Ask.com’s Pollroll is basically a mobile take on the timeless task of question and answer. But don’t be confused: Quora, this is not. You create, browse, and answer polls, would run the gamut of “would you rather…” questions to “what is the best diner in this area?” It’s a simple and quick mechanism for logging your opinion and getting randomized feedback in return.
Waking Mars, $4.99
This new game has already made addicts out of early users (including us). You play as Chinese astrophysicist Liang, and the object is to explore the isolated planet and discover the alien ecosystem. For the most part, the graphics and visual journey are enough to pull you in (this is occasionally interrupted by some terrible stock art). The game is compelling, though, and a nice break from the “Draw Something’s” of the app world.
Roller Journal, $1.99
Roller Journal is like a personal brainstorming session between you and your phone. The app offers new prompts to get your creative juices flowing and doesn’t try to oversell itself by packing in unnecessary integrations (Facebook and Twitter only). Journaling has taken something of a back seat in our digital times, and this gentle reminder (plus its Dropbox backup feature) can motivate you to jot down the important things. And if you’re balking at paying $1.99 for a journaling app, please note that an average-sized Moleskine Notebook is approximately $10 and you will never have it on you as often as you have your iPhone.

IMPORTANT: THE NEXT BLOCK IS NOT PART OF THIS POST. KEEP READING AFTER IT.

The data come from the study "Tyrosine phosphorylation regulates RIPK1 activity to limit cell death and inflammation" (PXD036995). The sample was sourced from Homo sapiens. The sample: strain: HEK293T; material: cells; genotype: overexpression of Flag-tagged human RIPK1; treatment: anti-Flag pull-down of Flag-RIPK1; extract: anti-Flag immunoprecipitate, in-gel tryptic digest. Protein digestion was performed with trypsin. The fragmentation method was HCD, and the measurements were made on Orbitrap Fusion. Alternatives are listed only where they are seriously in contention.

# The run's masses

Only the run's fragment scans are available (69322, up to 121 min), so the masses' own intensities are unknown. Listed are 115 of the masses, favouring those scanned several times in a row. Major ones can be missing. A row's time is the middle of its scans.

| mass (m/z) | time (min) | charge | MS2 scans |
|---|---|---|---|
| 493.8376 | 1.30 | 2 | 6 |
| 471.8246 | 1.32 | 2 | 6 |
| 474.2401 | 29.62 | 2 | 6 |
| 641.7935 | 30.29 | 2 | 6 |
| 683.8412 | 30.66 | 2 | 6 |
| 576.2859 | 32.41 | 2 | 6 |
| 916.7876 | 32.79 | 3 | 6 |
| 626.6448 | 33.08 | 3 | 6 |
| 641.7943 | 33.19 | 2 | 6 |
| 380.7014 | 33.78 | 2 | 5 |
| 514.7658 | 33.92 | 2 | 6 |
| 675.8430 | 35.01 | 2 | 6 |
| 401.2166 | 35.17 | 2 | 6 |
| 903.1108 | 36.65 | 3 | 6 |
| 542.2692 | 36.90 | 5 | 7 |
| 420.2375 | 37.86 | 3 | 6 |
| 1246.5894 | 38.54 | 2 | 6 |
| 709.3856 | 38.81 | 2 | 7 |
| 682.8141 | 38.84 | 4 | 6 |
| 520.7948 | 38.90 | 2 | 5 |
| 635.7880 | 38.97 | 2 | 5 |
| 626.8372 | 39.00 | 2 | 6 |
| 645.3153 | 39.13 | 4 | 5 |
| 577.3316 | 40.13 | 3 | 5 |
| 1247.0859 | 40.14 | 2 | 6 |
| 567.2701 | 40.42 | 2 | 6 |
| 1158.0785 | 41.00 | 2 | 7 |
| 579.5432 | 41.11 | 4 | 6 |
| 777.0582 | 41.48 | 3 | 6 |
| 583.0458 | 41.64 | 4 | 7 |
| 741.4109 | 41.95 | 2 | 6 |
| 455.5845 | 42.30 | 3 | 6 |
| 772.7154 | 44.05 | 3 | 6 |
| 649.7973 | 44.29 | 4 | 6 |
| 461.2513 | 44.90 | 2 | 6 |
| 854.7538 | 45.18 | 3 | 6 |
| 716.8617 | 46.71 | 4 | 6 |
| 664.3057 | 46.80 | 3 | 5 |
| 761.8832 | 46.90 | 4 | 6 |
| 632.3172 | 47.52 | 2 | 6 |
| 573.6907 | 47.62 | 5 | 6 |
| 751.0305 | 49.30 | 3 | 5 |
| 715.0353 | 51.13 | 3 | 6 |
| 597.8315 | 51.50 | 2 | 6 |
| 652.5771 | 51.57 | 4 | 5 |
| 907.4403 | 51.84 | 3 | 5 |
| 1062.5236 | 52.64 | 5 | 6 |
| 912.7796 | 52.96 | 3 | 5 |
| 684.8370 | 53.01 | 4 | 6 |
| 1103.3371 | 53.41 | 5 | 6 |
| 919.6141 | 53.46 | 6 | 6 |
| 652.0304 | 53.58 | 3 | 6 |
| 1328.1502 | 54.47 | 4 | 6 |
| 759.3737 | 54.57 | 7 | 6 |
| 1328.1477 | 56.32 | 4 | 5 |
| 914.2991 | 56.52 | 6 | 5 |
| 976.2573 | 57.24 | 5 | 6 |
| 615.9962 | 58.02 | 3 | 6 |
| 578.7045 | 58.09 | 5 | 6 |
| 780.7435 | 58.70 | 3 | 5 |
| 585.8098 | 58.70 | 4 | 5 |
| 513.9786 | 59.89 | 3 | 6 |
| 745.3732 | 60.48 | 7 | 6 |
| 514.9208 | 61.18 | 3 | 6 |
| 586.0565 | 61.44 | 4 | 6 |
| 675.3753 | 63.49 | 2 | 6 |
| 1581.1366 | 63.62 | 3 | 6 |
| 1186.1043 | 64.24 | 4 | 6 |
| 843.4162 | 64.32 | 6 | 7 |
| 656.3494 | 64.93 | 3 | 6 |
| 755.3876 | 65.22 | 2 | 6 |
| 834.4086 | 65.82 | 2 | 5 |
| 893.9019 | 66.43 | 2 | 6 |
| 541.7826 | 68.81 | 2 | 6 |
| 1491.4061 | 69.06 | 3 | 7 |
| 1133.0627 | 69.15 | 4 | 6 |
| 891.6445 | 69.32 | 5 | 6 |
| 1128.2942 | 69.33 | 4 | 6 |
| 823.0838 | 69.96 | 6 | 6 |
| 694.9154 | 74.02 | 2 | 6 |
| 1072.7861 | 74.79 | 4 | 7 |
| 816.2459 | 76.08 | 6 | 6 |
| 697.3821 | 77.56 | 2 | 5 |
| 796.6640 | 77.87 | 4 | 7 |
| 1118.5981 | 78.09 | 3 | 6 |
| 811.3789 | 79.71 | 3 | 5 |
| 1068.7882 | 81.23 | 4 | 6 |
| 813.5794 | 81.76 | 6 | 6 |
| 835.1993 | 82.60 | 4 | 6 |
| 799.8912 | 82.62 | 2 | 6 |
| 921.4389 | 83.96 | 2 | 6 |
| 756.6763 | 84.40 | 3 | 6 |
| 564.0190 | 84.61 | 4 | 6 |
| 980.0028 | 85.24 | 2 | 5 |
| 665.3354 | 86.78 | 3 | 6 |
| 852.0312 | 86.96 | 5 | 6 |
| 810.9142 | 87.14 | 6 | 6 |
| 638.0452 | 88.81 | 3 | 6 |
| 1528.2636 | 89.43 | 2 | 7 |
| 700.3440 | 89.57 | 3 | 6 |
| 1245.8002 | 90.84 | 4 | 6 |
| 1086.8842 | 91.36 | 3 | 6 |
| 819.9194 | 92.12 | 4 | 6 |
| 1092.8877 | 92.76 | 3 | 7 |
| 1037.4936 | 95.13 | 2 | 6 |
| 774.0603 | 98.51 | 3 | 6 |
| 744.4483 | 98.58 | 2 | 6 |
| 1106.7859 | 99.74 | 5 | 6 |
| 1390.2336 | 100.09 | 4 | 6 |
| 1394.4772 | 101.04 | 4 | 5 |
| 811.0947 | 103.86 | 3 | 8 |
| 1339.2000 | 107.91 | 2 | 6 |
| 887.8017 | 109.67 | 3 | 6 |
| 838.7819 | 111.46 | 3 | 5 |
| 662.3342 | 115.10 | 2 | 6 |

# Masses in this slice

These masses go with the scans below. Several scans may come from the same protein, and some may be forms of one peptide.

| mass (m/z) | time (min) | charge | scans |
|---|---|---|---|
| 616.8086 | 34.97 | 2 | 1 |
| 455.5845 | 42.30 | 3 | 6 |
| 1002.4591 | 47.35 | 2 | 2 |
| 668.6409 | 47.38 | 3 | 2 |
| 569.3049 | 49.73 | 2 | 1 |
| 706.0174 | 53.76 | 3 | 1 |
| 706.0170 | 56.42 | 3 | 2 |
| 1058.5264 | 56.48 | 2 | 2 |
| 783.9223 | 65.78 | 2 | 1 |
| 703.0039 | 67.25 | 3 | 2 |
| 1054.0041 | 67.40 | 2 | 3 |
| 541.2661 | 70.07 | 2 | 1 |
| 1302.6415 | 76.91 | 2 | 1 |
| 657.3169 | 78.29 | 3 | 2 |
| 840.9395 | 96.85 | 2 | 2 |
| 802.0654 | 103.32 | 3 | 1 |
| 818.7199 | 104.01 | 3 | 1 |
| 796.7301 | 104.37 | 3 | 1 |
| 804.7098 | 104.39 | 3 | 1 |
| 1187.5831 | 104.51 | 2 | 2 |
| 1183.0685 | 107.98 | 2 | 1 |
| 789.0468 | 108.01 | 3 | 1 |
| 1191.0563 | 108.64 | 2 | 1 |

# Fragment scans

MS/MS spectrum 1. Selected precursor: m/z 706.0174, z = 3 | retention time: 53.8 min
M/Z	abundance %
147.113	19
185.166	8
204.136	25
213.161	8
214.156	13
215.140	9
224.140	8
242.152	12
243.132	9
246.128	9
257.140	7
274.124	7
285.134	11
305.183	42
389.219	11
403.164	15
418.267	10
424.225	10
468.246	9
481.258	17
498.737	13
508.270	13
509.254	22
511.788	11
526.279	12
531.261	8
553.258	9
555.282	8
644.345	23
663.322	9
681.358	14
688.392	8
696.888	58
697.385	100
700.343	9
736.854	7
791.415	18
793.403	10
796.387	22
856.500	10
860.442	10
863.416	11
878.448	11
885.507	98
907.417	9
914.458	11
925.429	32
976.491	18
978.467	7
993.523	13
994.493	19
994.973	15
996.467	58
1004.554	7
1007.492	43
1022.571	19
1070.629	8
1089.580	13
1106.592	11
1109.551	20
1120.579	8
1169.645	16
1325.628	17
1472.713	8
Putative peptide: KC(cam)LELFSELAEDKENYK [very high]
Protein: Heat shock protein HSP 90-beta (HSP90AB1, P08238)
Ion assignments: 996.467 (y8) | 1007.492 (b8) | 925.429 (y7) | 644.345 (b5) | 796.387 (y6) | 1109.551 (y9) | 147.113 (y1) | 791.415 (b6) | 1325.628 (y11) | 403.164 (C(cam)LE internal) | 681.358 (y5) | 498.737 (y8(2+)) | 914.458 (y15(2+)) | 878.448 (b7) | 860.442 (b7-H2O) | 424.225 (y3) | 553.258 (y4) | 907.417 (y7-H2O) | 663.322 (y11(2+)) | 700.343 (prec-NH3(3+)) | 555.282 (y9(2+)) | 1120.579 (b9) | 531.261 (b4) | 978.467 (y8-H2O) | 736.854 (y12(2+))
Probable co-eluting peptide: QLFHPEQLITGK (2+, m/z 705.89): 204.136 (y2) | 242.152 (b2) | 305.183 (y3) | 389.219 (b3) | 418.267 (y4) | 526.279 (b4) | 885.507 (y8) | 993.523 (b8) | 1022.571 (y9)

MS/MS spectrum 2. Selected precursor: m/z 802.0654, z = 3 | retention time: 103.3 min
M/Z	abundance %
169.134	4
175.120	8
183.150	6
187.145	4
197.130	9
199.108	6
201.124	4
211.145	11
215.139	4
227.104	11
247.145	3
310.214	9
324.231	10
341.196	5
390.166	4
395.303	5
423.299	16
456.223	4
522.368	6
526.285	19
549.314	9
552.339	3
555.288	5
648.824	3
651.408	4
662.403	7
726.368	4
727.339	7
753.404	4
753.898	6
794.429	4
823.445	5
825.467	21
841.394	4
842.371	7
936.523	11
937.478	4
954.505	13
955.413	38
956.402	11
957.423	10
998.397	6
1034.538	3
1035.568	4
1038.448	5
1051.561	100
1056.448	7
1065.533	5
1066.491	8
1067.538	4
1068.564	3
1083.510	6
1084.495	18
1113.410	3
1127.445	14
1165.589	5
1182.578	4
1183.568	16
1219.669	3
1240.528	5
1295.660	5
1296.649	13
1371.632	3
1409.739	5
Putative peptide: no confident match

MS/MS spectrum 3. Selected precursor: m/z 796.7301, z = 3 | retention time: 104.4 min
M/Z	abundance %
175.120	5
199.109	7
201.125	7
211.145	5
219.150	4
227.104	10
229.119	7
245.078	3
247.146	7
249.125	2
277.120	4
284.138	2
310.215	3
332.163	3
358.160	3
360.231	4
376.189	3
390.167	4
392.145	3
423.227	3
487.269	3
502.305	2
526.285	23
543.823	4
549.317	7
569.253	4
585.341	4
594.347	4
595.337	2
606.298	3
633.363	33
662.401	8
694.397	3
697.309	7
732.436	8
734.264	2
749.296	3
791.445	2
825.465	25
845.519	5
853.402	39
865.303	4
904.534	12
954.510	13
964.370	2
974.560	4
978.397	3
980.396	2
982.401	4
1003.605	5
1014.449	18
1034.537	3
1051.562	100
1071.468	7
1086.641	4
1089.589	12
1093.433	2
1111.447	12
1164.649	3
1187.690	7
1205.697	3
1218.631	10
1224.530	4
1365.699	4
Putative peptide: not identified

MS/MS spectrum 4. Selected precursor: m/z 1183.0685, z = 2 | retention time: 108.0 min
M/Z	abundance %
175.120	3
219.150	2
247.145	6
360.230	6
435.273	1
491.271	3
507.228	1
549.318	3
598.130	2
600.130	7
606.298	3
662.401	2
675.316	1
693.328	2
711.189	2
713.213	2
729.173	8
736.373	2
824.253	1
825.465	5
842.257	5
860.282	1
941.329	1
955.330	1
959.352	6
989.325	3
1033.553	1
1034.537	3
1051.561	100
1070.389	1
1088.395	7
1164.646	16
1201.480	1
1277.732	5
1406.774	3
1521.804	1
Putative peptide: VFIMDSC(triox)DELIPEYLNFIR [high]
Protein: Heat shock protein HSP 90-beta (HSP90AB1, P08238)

Silent Film Director, $1.99
If you’re still reeling (get it?) from The Artist’s Oscar Win, then give Silent Film Director a go. Video apps that are feeling the Instagram effect have infiltrated the app ecosystem, but this takes your media back in time with vintage effects and era-specific soundtracks.
New app Leap is equal parts photo-sharing, activity, and motivational app. The idea is to create and accept challenges, and to document them with photos to prove they’ve been conquered. Examples include Be Social (meeting new people over the weekend), Drink Up (strange beverages), and Hipster Hunt (self-explanatory). These all come with the caveat of photo evidence.
Business travels unite: SeatGuru from TripAdvisor has gone mobile. There isn’t much deviation from the site, but having it better optimized for your smartphone will make the airport slightly less of a nuisance. For those who haven’t used SeatGuru before, it offer plane seating maps, flight search, flight status, as well as airport information for over 700 planes from 100 different airlines.
You’ve no doubt heard of Sparrow – the app that’s showing the Mac email client how it’s done. Now it’s landed on iPhone and is your gateway to streamlined email heaven. You can integrate your Gmail, Google Apps, iCloud, Yahoo, AOL, Mobile Me, and custom IMAP accounts all into Sparrow’s simplistic and simple app (no POP support, sorry).
Productivity apps are supposed to help you get organized, but occasionally they go heavy on the bells and whistles and all your stuff gets lost in the mix. NOTE’d keeps things simple with its notepad UI the clearly and cleanly categories what is where. Its design is easy on the eyes and keeps things as dead-simple as possible – of course that means you’re sacrificing cloud-storage, and it’s really just an organizer for your iPhone. But if that sounds like all you need, then NOTE’d is a worthwile download.